The case of Kertson v. Johnson, 185 Minn. 591, 242 N.W. 329, 85 A.L.R. 1, supra, is decisive here. There the plaintiff, a person injured in Wisconsin by the negligence of the insured, sued the insurer under an automobile liability insurance policy issued in that state without joining the insured as a defendant to enforce the direct liability imposed by § 85.93 upon such an insurer for the negligence of its insured. The policy did not contain a no-action clause. We held that plaintiff could enforce by action in our courts whatever substantive rights he had under § 85.93 as construed by the supreme court of Wisconsin; that, while the injured party had the right in Wisconsin to join the insurer, his remedial rights in our courts, including that of joining the insurer, were governed by our local law; that § 85.93, as construed by the supreme court of Wisconsin, imported into every policy of automobile liability insurance, whether written in that state or not, a provision making the insurer liable directly to the injured party to the extent of the insurance for injuries for which the insured tort-feasor would be liable; that the rights in favor of the injured party created by the statute were substantive and not remedial in nature; that such rights were enforceable in this state; and that (185 Minn. at page 595, 242 N.W. at page 330, 85 A.L.R. 1) "the insurer may be joined [in an action in the courts of this state to enforce the liability] by virtue, not of Wisconsin procedure but of the nature of the substantive liability created by the tenor of the insurance policy as provided by the law of that state." Here, the policy sued on differs from the one in the Kertson case, in that it contains a no-action clause, while the one there involved did not. The question then is: What effect does the no-action clause have under the law of Wisconsin? If it is the law of Wisconsin that § 85.93, where the policy contains a no-action clause, does not impose upon the insurer liability directly to the injured party in such cases unless he first recovers a judgment against the insured establishing the latter's liability, and that § 260.11(1) is a purely procedural statute relating to joinder of parties, then this action cannot be maintained.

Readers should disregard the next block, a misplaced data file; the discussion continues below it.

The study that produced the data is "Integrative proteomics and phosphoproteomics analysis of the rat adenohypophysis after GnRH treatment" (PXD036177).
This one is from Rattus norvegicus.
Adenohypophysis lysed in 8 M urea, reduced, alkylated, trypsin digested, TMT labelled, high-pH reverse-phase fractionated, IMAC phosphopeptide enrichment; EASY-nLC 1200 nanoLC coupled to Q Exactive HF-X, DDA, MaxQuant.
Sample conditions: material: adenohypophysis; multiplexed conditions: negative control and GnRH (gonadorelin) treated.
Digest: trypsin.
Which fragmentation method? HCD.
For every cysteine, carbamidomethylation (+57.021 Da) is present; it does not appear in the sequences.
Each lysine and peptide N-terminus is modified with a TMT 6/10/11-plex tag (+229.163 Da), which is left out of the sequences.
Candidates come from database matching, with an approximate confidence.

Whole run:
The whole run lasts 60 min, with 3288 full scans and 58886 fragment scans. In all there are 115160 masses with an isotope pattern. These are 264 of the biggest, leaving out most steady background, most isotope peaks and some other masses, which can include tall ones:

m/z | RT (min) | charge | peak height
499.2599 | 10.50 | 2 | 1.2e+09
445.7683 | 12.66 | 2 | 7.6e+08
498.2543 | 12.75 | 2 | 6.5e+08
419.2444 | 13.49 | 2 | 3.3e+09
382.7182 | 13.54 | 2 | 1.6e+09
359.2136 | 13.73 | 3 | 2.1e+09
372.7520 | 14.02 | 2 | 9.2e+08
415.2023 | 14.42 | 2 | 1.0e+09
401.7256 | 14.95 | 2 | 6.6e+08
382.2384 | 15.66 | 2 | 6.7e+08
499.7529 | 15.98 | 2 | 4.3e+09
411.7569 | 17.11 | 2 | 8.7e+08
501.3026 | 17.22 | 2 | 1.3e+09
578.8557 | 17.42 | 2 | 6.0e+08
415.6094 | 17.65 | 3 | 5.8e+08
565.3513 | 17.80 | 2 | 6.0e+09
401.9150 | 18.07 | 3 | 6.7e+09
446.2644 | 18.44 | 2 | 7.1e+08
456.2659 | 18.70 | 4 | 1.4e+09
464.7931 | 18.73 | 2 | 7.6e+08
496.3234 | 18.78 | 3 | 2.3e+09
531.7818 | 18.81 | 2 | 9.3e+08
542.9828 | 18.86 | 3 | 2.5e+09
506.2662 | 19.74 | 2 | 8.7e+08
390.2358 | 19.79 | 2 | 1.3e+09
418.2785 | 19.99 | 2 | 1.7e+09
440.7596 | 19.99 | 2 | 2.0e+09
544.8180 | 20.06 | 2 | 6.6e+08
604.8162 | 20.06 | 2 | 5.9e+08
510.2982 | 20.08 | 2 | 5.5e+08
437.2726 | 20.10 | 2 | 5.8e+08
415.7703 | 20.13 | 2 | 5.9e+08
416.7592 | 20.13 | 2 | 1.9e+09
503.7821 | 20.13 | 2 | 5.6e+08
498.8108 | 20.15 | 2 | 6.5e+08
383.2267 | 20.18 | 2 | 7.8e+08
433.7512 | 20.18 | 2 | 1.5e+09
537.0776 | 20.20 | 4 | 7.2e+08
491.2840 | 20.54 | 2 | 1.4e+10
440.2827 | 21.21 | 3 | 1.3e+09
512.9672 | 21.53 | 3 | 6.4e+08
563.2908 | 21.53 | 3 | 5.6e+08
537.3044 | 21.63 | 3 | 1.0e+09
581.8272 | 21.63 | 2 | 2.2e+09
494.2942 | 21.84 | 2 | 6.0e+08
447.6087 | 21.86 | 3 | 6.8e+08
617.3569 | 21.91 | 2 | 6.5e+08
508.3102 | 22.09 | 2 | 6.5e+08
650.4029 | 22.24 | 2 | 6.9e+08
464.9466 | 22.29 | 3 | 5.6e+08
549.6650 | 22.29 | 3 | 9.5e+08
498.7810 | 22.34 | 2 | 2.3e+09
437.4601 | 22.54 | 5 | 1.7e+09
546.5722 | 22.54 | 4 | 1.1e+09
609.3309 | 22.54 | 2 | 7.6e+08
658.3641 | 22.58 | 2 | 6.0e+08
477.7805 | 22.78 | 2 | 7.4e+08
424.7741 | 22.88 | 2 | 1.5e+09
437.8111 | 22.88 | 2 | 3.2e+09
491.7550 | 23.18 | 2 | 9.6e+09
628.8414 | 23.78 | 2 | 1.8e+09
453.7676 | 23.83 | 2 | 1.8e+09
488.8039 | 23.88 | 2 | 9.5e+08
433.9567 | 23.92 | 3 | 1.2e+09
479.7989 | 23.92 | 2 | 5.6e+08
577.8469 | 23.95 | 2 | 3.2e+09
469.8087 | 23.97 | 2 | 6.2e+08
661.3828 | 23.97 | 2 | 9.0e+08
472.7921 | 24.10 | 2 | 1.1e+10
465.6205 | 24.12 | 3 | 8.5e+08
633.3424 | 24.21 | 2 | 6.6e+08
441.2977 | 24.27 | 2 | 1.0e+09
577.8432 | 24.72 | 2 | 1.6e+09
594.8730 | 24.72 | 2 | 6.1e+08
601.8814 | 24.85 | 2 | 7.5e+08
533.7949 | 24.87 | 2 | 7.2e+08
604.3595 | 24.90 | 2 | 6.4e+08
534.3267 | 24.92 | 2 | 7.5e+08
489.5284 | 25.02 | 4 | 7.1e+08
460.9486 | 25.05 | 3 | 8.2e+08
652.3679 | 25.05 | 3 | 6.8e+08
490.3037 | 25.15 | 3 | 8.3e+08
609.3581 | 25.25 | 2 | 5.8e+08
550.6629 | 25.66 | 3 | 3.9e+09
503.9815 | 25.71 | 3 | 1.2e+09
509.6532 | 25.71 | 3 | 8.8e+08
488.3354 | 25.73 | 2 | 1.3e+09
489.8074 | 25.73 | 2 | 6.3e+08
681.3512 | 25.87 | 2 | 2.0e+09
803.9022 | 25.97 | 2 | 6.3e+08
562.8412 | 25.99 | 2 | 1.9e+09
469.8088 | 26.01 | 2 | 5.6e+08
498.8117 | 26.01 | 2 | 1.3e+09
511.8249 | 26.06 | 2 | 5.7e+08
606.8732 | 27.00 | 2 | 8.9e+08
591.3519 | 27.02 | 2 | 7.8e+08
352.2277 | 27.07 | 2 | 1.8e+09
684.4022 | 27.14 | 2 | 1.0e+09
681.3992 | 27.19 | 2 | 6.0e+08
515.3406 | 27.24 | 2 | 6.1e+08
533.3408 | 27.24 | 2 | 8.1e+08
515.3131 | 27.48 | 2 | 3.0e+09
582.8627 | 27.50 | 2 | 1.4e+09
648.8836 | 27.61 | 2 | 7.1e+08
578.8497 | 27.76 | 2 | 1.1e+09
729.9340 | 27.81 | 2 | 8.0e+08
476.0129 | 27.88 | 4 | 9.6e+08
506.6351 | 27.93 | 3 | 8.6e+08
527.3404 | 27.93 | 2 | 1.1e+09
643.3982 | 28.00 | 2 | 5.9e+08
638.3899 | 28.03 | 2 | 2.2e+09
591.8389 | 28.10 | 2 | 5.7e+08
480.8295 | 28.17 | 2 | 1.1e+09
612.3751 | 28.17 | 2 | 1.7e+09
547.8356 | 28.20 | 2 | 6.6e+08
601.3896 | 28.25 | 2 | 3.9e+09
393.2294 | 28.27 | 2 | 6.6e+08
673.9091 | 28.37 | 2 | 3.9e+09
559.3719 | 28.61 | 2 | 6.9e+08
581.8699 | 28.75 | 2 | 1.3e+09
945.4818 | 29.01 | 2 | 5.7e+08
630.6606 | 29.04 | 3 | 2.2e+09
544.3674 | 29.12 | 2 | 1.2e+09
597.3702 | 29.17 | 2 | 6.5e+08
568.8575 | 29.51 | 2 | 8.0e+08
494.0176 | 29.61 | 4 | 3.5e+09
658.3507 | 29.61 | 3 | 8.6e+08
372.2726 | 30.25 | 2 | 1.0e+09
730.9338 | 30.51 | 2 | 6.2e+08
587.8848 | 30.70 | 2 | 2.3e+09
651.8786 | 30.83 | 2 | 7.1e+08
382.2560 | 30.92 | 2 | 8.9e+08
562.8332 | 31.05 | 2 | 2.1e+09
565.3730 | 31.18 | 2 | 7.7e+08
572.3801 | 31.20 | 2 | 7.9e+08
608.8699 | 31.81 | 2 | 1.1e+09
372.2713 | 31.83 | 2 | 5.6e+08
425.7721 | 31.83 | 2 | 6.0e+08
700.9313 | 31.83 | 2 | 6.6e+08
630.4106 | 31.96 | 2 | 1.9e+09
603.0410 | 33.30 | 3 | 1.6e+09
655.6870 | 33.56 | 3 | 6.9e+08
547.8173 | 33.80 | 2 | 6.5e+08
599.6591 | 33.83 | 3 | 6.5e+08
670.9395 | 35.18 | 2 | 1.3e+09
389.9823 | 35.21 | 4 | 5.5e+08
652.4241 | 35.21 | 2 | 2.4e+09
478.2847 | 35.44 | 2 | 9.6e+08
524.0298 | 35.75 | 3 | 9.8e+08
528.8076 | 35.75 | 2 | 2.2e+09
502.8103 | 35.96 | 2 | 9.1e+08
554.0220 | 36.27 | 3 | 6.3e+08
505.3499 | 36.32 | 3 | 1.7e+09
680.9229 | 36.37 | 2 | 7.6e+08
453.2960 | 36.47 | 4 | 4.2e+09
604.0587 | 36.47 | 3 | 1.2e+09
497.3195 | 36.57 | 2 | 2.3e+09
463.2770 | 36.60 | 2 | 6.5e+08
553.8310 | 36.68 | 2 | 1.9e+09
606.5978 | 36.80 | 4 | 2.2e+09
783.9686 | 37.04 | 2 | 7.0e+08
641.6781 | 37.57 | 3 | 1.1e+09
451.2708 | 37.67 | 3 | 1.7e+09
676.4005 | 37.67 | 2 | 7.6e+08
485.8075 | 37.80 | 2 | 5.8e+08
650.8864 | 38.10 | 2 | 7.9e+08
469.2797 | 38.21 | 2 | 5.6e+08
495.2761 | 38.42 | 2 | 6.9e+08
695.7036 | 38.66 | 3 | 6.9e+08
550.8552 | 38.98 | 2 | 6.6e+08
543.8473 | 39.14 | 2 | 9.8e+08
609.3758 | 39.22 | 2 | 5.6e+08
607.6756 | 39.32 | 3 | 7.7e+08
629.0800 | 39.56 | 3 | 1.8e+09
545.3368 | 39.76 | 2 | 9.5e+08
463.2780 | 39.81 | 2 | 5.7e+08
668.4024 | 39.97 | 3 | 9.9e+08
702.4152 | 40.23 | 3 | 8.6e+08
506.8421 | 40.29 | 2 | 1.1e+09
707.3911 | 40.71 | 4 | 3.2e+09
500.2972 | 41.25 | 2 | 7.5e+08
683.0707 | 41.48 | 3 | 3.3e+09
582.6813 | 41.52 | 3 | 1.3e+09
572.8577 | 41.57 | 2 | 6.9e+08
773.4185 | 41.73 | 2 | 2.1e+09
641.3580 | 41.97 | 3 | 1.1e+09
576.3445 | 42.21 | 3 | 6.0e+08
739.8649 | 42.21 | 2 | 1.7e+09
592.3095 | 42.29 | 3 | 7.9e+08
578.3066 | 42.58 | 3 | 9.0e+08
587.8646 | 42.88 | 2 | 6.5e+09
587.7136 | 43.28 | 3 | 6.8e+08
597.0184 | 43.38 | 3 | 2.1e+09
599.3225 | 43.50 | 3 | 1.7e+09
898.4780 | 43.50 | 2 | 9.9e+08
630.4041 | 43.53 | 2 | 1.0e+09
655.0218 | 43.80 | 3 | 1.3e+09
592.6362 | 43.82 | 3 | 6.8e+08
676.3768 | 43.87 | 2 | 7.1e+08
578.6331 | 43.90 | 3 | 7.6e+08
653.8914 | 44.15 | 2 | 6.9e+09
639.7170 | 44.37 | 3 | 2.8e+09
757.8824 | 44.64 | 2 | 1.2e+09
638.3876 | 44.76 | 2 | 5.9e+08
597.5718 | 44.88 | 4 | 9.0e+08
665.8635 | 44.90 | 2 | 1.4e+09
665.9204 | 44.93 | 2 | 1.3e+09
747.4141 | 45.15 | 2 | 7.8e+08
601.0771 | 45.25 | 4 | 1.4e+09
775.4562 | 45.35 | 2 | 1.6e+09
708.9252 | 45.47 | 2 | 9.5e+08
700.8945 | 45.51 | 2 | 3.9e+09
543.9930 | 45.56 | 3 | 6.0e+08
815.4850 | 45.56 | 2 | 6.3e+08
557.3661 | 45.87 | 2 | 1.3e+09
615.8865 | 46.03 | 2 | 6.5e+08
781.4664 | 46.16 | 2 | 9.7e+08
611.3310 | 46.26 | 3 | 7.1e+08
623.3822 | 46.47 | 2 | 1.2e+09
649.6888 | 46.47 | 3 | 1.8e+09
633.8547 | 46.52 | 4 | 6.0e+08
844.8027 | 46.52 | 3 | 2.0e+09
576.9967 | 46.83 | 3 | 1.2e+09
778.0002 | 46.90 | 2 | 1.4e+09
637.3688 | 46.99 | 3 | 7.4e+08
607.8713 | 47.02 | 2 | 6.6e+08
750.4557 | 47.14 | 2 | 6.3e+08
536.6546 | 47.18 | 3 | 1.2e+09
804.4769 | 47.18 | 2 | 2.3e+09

Decisions of the supreme court of Wisconsin have determined that § 85.93 relates to substantive rights and that § 260.11(1) relates to the matter of procedure. While § 85.93 in its original form provided that the insurer in cases of this kind should be liable directly to the injured party where the insured would be, it was held that where the policy contained a no-action clause the insurer was not liable directly to a party injured by the insured's negligence unless he had first recovered a judgment against the insured establishing his liability. Morgan v. Hunt, 196 Wis. 298, 220 N.W. 224. After the decision in the Morgan case, § 85.93 was amended to read as it now does, by providing that the insurer shall be directly liable to the injured party "irrespective of whether such...